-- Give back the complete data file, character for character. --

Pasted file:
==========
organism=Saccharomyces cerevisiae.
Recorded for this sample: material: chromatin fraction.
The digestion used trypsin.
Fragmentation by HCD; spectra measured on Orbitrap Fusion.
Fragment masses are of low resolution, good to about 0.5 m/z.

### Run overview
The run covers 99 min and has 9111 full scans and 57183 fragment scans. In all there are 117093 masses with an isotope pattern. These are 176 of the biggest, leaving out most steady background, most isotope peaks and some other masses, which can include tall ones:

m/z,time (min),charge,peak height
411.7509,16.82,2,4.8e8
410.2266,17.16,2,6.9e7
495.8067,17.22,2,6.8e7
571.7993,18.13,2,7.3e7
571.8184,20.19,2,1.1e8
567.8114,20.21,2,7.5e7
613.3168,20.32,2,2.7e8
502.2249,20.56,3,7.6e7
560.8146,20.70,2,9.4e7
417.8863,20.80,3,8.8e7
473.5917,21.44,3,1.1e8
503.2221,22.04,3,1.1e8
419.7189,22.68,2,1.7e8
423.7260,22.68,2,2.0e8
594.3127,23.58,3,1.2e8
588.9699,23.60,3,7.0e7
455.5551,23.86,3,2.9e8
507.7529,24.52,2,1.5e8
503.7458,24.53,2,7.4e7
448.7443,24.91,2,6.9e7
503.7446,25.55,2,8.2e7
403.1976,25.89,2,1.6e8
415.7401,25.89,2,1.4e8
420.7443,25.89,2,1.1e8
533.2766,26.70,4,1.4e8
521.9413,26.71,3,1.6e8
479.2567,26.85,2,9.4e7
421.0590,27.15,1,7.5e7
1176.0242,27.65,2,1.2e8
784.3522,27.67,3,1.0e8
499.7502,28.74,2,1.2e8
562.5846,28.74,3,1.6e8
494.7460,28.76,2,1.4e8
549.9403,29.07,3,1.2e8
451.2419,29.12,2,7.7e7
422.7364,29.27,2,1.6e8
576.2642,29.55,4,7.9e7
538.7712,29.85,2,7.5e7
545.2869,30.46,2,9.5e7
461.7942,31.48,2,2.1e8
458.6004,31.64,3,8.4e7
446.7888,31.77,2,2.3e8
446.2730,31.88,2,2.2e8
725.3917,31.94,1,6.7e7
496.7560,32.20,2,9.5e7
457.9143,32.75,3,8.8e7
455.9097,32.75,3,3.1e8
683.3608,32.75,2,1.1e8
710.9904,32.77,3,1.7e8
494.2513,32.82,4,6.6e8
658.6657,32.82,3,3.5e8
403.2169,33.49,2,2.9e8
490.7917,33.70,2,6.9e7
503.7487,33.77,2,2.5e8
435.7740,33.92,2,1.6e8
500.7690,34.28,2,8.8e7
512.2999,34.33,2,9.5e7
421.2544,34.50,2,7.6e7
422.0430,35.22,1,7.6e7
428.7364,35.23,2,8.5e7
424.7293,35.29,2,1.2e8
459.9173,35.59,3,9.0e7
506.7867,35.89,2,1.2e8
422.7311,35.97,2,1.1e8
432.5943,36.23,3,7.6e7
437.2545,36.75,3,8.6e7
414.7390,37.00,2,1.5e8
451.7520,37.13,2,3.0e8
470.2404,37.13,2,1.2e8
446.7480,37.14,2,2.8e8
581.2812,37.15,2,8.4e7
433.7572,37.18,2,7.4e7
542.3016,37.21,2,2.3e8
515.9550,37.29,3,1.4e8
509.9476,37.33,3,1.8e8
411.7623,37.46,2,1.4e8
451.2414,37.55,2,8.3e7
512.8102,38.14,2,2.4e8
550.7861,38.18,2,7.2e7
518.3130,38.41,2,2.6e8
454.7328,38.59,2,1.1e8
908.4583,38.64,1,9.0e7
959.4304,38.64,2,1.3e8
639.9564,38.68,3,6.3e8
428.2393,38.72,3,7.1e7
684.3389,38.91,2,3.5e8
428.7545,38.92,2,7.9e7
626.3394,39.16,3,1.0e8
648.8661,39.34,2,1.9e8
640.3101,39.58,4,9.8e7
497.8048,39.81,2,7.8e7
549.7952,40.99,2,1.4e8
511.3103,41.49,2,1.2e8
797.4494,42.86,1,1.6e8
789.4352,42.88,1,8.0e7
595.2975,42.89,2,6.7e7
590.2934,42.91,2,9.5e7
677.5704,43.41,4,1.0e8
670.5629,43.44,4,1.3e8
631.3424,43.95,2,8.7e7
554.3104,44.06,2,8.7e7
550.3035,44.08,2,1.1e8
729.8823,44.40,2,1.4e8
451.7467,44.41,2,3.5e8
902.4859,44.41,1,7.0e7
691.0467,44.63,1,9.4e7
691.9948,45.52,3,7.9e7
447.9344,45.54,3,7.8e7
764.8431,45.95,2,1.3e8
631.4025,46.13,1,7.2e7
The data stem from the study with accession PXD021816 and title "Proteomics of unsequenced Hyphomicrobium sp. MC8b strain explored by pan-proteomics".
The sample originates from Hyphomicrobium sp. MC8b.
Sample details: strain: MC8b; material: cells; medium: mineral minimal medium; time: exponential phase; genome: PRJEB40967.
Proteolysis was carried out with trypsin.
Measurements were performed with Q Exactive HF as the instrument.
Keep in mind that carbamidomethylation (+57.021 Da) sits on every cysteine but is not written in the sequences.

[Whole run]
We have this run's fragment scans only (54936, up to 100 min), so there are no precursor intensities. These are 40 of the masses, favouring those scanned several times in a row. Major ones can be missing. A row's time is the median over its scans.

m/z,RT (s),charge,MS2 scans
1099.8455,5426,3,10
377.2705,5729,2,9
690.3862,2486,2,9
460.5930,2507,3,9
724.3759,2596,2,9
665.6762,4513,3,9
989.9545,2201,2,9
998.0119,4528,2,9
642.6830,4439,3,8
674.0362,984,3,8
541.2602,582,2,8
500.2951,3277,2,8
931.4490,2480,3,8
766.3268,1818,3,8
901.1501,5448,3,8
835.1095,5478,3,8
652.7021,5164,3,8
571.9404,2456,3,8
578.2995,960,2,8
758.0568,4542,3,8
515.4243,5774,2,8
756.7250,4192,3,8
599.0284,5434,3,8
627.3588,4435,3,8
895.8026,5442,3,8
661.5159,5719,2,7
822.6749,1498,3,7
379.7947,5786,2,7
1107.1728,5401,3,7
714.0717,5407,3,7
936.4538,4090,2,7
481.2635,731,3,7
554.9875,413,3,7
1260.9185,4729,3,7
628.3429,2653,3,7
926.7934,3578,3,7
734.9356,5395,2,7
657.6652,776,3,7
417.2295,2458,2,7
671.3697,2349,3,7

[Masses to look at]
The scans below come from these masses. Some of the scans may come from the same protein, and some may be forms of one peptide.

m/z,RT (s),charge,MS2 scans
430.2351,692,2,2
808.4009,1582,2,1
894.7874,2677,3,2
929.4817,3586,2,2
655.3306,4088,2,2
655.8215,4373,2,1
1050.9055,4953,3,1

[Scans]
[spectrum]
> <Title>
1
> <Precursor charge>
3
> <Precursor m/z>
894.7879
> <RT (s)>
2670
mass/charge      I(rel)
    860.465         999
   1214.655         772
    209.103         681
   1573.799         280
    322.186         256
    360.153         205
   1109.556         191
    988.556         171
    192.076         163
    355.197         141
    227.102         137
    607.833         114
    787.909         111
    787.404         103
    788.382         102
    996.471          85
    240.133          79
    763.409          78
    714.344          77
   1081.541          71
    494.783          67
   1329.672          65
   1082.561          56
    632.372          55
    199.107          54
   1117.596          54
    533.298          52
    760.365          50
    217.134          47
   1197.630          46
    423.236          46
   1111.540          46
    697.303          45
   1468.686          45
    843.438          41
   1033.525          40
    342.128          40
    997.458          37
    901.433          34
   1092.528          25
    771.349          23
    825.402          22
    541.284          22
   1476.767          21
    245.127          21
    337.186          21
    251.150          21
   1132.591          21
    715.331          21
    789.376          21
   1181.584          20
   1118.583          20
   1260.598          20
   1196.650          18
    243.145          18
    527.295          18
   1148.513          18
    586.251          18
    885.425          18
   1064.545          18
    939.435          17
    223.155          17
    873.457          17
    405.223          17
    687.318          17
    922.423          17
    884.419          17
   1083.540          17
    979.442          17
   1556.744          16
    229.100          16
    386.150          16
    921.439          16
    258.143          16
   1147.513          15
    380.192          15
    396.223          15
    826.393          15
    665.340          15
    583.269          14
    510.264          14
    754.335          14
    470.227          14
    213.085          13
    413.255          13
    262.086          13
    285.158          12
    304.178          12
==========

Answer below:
organism=Saccharomyces cerevisiae.
Recorded for this sample: material: chromatin fraction.
The digestion used trypsin.
Fragmentation by HCD; spectra measured on Orbitrap Fusion.
Fragment masses are of low resolution, good to about 0.5 m/z.

### Run overview
The run covers 99 min and has 9111 full scans and 57183 fragment scans. In all there are 117093 masses with an isotope pattern. These are 176 of the biggest, leaving out most steady background, most isotope peaks and some other masses, which can include tall ones:

m/z,time (min),charge,peak height
411.7509,16.82,2,4.8e8
410.2266,17.16,2,6.9e7
495.8067,17.22,2,6.8e7
571.7993,18.13,2,7.3e7
571.8184,20.19,2,1.1e8
567.8114,20.21,2,7.5e7
613.3168,20.32,2,2.7e8
502.2249,20.56,3,7.6e7
560.8146,20.70,2,9.4e7
417.8863,20.80,3,8.8e7
473.5917,21.44,3,1.1e8
503.2221,22.04,3,1.1e8
419.7189,22.68,2,1.7e8
423.7260,22.68,2,2.0e8
594.3127,23.58,3,1.2e8
588.9699,23.60,3,7.0e7
455.5551,23.86,3,2.9e8
507.7529,24.52,2,1.5e8
503.7458,24.53,2,7.4e7
448.7443,24.91,2,6.9e7
503.7446,25.55,2,8.2e7
403.1976,25.89,2,1.6e8
415.7401,25.89,2,1.4e8
420.7443,25.89,2,1.1e8
533.2766,26.70,4,1.4e8
521.9413,26.71,3,1.6e8
479.2567,26.85,2,9.4e7
421.0590,27.15,1,7.5e7
1176.0242,27.65,2,1.2e8
784.3522,27.67,3,1.0e8
499.7502,28.74,2,1.2e8
562.5846,28.74,3,1.6e8
494.7460,28.76,2,1.4e8
549.9403,29.07,3,1.2e8
451.2419,29.12,2,7.7e7
422.7364,29.27,2,1.6e8
576.2642,29.55,4,7.9e7
538.7712,29.85,2,7.5e7
545.2869,30.46,2,9.5e7
461.7942,31.48,2,2.1e8
458.6004,31.64,3,8.4e7
446.7888,31.77,2,2.3e8
446.2730,31.88,2,2.2e8
725.3917,31.94,1,6.7e7
496.7560,32.20,2,9.5e7
457.9143,32.75,3,8.8e7
455.9097,32.75,3,3.1e8
683.3608,32.75,2,1.1e8
710.9904,32.77,3,1.7e8
494.2513,32.82,4,6.6e8
658.6657,32.82,3,3.5e8
403.2169,33.49,2,2.9e8
490.7917,33.70,2,6.9e7
503.7487,33.77,2,2.5e8
435.7740,33.92,2,1.6e8
500.7690,34.28,2,8.8e7
512.2999,34.33,2,9.5e7
421.2544,34.50,2,7.6e7
422.0430,35.22,1,7.6e7
428.7364,35.23,2,8.5e7
424.7293,35.29,2,1.2e8
459.9173,35.59,3,9.0e7
506.7867,35.89,2,1.2e8
422.7311,35.97,2,1.1e8
432.5943,36.23,3,7.6e7
437.2545,36.75,3,8.6e7
414.7390,37.00,2,1.5e8
451.7520,37.13,2,3.0e8
470.2404,37.13,2,1.2e8
446.7480,37.14,2,2.8e8
581.2812,37.15,2,8.4e7
433.7572,37.18,2,7.4e7
542.3016,37.21,2,2.3e8
515.9550,37.29,3,1.4e8
509.9476,37.33,3,1.8e8
411.7623,37.46,2,1.4e8
451.2414,37.55,2,8.3e7
512.8102,38.14,2,2.4e8
550.7861,38.18,2,7.2e7
518.3130,38.41,2,2.6e8
454.7328,38.59,2,1.1e8
908.4583,38.64,1,9.0e7
959.4304,38.64,2,1.3e8
639.9564,38.68,3,6.3e8
428.2393,38.72,3,7.1e7
684.3389,38.91,2,3.5e8
428.7545,38.92,2,7.9e7
626.3394,39.16,3,1.0e8
648.8661,39.34,2,1.9e8
640.3101,39.58,4,9.8e7
497.8048,39.81,2,7.8e7
549.7952,40.99,2,1.4e8
511.3103,41.49,2,1.2e8
797.4494,42.86,1,1.6e8
789.4352,42.88,1,8.0e7
595.2975,42.89,2,6.7e7
590.2934,42.91,2,9.5e7
677.5704,43.41,4,1.0e8
670.5629,43.44,4,1.3e8
631.3424,43.95,2,8.7e7
554.3104,44.06,2,8.7e7
550.3035,44.08,2,1.1e8
729.8823,44.40,2,1.4e8
451.7467,44.41,2,3.5e8
902.4859,44.41,1,7.0e7
691.0467,44.63,1,9.4e7
691.9948,45.52,3,7.9e7
447.9344,45.54,3,7.8e7
764.8431,45.95,2,1.3e8
631.4025,46.13,1,7.2e7
The data stem from the study with accession PXD021816 and title "Proteomics of unsequenced Hyphomicrobium sp. MC8b strain explored by pan-proteomics".
The sample originates from Hyphomicrobium sp. MC8b.
Sample details: strain: MC8b; material: cells; medium: mineral minimal medium; time: exponential phase; genome: PRJEB40967.
Proteolysis was carried out with trypsin.
Measurements were performed with Q Exactive HF as the instrument.
Keep in mind that carbamidomethylation (+57.021 Da) sits on every cysteine but is not written in the sequences.

[Whole run]
We have this run's fragment scans only (54936, up to 100 min), so there are no precursor intensities. These are 40 of the masses, favouring those scanned several times in a row. Major ones can be missing. A row's time is the median over its scans.

m/z,RT (s),charge,MS2 scans
1099.8455,5426,3,10
377.2705,5729,2,9
690.3862,2486,2,9
460.5930,2507,3,9
724.3759,2596,2,9
665.6762,4513,3,9
989.9545,2201,2,9
998.0119,4528,2,9
642.6830,4439,3,8
674.0362,984,3,8
541.2602,582,2,8
500.2951,3277,2,8
931.4490,2480,3,8
766.3268,1818,3,8
901.1501,5448,3,8
835.1095,5478,3,8
652.7021,5164,3,8
571.9404,2456,3,8
578.2995,960,2,8
758.0568,4542,3,8
515.4243,5774,2,8
756.7250,4192,3,8
599.0284,5434,3,8
627.3588,4435,3,8
895.8026,5442,3,8
661.5159,5719,2,7
822.6749,1498,3,7
379.7947,5786,2,7
1107.1728,5401,3,7
714.0717,5407,3,7
936.4538,4090,2,7
481.2635,731,3,7
554.9875,413,3,7
1260.9185,4729,3,7
628.3429,2653,3,7
926.7934,3578,3,7
734.9356,5395,2,7
657.6652,776,3,7
417.2295,2458,2,7
671.3697,2349,3,7

[Masses to look at]
The scans below come from these masses. Some of the scans may come from the same protein, and some may be forms of one peptide.

m/z,RT (s),charge,MS2 scans
430.2351,692,2,2
808.4009,1582,2,1
894.7874,2677,3,2
929.4817,3586,2,2
655.3306,4088,2,2
655.8215,4373,2,1
1050.9055,4953,3,1

[Scans]
[spectrum]
> <Title>
1
> <Precursor charge>
3
> <Precursor m/z>
894.7879
> <RT (s)>
2670
mass/charge      I(rel)
    860.465         999
   1214.655         772
    209.103         681
   1573.799         280
    322.186         256
    360.153         205
   1109.556         191
    988.556         171
    192.076         163
    355.197         141
    227.102         137
    607.833         114
    787.909         111
    787.404         103
    788.382         102
    996.471          85
    240.133          79
    763.409          78
    714.344          77
   1081.541          71
    494.783          67
   1329.672          65
   1082.561          56
    632.372          55
    199.107          54
   1117.596          54
    533.298          52
    760.365          50
    217.134          47
   1197.630          46
    423.236          46
   1111.540          46
    697.303          45
   1468.686          45
    843.438          41
   1033.525          40
    342.128          40
    997.458          37
    901.433          34
   1092.528          25
    771.349          23
    825.402          22
    541.284          22
   1476.767          21
    245.127          21
    337.186          21
    251.150          21
   1132.591          21
    715.331          21
    789.376          21
   1181.584          20
   1118.583          20
   1260.598          20
   1196.650          18
    243.145          18
    527.295          18
   1148.513          18
    586.251          18
    885.425          18
   1064.545          18
    939.435          17
    223.155          17
    873.457          17
    405.223          17
    687.318          17
    922.423          17
    884.419          17
   1083.540          17
    979.442          17
   1556.744          16
    229.100          16
    386.150          16
    921.439          16
    258.143          16
   1147.513          15
    380.192          15
    396.223          15
    826.393          15
    665.340          15
    583.269          14
    510.264          14
    754.335          14
    470.227          14
    213.085          13
    413.255          13
    262.086          13
    285.158          12
    304.178          12